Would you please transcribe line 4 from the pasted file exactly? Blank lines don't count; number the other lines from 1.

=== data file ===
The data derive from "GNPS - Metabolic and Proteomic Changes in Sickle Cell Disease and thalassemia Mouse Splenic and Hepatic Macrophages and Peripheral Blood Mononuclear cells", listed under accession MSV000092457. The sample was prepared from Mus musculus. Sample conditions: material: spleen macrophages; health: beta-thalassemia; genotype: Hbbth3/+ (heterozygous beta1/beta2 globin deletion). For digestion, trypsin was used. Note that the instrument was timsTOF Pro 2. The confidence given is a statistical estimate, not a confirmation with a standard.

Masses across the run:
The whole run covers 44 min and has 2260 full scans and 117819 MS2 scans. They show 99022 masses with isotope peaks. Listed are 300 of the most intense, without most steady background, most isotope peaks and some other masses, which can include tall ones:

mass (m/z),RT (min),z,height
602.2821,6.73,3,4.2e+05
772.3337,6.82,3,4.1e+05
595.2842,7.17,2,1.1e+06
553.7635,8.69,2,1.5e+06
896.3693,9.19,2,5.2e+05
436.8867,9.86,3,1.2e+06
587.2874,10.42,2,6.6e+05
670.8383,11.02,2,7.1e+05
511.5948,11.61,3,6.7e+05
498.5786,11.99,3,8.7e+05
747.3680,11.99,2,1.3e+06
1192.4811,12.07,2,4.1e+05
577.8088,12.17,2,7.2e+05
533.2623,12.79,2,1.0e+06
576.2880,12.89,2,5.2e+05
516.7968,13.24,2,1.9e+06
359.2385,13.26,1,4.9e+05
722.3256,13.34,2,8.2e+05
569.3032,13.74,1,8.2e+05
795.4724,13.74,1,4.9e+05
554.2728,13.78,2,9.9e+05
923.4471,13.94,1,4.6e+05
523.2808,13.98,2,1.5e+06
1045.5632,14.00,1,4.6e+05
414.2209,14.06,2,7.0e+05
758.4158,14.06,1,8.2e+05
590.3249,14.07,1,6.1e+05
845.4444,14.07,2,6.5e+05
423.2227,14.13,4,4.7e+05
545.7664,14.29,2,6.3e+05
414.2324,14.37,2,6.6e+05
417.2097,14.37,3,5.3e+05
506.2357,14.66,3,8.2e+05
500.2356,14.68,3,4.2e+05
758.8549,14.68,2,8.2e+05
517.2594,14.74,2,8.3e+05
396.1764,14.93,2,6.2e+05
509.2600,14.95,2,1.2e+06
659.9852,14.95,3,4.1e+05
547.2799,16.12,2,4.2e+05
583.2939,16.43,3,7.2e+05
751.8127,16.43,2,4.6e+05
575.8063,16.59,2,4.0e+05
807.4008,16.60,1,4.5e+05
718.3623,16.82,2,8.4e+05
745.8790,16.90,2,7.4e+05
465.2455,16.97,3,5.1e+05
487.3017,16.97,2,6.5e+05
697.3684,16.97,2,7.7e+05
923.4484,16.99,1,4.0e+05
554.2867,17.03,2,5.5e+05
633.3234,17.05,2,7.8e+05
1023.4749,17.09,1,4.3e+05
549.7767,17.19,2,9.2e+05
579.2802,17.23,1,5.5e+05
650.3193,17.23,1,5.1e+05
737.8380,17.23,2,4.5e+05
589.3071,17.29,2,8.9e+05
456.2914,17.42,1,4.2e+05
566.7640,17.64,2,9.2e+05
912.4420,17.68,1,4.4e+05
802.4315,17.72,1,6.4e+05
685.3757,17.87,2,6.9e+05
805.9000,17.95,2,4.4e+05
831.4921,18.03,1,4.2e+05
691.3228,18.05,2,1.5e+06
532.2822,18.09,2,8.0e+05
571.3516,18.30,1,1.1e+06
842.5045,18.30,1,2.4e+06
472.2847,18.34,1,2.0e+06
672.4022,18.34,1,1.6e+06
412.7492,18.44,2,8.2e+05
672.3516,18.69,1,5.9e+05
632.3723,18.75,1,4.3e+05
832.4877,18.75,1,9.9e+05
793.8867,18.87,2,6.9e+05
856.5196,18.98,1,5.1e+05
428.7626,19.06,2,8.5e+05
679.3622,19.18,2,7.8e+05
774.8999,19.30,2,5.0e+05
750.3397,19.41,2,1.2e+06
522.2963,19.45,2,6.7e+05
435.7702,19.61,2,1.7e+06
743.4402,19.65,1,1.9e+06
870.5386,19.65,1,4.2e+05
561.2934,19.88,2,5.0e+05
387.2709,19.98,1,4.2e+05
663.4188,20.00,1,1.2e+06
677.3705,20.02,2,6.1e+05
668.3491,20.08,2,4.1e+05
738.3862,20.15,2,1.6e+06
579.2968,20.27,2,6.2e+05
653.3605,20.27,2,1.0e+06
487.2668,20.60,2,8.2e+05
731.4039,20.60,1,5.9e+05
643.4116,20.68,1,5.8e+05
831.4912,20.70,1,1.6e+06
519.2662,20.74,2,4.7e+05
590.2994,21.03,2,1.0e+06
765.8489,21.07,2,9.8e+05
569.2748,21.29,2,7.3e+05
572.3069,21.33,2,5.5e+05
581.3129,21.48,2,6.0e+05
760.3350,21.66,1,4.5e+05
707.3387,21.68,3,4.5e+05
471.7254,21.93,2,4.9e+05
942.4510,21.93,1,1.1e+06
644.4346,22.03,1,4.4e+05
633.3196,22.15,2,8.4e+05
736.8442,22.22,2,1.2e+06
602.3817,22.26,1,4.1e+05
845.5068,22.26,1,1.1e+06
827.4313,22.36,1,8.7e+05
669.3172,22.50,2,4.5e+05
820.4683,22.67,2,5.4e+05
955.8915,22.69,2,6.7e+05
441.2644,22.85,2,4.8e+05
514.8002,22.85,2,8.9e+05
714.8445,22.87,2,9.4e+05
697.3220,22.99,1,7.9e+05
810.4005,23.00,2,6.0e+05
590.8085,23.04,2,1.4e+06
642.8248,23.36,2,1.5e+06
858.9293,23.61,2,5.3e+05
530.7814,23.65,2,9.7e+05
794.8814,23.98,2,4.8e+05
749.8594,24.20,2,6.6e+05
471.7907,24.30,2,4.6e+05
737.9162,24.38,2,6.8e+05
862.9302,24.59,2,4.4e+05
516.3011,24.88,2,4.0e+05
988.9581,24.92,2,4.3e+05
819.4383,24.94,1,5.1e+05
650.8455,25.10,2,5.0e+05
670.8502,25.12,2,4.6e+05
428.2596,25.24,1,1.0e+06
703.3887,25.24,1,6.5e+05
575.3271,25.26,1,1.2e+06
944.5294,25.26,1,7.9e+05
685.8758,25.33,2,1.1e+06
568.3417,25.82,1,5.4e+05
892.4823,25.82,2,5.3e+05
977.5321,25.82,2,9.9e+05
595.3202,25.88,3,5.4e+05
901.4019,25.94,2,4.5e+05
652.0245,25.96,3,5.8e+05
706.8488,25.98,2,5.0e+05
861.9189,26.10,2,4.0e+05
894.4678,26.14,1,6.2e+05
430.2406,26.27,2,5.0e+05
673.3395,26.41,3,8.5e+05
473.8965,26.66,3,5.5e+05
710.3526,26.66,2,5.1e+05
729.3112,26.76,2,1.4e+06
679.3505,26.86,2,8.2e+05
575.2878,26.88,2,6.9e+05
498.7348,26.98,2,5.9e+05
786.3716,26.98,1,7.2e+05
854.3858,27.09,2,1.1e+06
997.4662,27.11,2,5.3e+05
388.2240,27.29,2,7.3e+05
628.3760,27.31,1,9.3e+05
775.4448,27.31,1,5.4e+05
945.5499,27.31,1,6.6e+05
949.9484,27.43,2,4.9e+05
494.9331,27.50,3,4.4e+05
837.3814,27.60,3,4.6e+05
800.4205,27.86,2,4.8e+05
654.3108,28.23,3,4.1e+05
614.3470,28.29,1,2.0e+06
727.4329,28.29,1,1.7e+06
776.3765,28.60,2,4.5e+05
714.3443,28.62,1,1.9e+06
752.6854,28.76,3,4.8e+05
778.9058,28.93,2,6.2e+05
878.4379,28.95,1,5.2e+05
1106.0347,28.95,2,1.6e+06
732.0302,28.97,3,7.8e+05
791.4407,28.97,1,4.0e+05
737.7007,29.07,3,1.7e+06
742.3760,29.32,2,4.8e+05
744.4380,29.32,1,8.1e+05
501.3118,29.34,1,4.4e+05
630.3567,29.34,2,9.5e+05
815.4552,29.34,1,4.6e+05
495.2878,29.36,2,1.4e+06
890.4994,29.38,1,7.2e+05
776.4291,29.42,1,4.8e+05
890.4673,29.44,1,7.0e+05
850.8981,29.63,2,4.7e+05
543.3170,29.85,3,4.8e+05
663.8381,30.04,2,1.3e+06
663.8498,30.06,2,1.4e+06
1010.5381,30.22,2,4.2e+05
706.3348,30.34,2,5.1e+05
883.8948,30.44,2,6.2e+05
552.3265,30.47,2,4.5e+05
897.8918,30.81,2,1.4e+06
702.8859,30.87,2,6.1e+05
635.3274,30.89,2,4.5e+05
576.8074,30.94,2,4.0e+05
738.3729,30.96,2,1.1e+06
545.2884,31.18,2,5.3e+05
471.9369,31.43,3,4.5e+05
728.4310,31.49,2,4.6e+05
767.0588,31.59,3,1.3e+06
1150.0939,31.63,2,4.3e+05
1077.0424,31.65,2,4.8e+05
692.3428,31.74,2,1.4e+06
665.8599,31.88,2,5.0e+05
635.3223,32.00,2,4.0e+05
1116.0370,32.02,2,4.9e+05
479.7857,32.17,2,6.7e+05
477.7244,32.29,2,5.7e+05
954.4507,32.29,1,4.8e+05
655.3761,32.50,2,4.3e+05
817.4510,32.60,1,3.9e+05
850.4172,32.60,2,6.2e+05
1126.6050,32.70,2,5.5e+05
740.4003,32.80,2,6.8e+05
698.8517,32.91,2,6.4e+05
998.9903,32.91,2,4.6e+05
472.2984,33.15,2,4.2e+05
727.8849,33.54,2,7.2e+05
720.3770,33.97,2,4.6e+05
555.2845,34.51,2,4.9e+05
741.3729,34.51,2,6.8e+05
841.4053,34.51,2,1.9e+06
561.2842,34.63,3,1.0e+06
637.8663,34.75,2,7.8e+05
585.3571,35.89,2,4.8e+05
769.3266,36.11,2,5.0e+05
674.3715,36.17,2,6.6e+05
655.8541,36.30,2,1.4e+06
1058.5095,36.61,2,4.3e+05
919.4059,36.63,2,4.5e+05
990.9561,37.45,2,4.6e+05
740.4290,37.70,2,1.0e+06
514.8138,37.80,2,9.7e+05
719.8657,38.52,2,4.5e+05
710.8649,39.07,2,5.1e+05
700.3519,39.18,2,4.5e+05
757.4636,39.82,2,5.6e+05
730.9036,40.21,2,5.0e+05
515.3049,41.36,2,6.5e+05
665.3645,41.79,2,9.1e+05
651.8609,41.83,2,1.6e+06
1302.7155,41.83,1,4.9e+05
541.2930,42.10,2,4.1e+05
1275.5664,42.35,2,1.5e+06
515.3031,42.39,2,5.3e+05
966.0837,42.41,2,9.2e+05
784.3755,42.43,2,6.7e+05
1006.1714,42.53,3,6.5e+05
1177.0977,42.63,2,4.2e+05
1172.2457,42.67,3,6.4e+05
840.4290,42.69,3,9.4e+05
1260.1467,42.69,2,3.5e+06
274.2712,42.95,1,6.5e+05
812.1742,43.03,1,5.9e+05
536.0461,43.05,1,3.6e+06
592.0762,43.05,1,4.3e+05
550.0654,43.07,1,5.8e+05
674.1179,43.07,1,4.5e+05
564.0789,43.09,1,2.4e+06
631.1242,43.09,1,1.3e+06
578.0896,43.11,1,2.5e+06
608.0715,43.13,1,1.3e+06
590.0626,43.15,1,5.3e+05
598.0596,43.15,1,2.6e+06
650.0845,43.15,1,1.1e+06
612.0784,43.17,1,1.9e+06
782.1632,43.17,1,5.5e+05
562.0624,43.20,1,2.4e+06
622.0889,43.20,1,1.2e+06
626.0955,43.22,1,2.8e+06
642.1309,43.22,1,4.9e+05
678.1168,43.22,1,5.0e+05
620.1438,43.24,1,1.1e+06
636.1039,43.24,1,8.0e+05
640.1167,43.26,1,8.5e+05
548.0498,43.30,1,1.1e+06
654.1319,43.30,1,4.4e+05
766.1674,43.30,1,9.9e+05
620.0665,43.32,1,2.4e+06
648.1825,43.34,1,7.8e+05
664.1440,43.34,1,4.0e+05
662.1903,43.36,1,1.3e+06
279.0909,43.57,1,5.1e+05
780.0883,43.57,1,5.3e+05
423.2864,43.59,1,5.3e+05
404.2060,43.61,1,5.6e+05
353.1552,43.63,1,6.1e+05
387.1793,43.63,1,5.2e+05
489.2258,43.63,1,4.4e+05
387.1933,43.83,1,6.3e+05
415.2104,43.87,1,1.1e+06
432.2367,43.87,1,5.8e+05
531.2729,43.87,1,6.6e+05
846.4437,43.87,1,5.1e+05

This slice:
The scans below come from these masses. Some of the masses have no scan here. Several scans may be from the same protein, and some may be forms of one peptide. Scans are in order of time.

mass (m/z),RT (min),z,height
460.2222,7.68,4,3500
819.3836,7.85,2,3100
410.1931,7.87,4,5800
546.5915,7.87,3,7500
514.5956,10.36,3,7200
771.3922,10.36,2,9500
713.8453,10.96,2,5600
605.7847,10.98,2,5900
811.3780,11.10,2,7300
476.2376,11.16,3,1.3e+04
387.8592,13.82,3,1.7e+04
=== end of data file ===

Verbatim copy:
mass (m/z),RT (min),z,height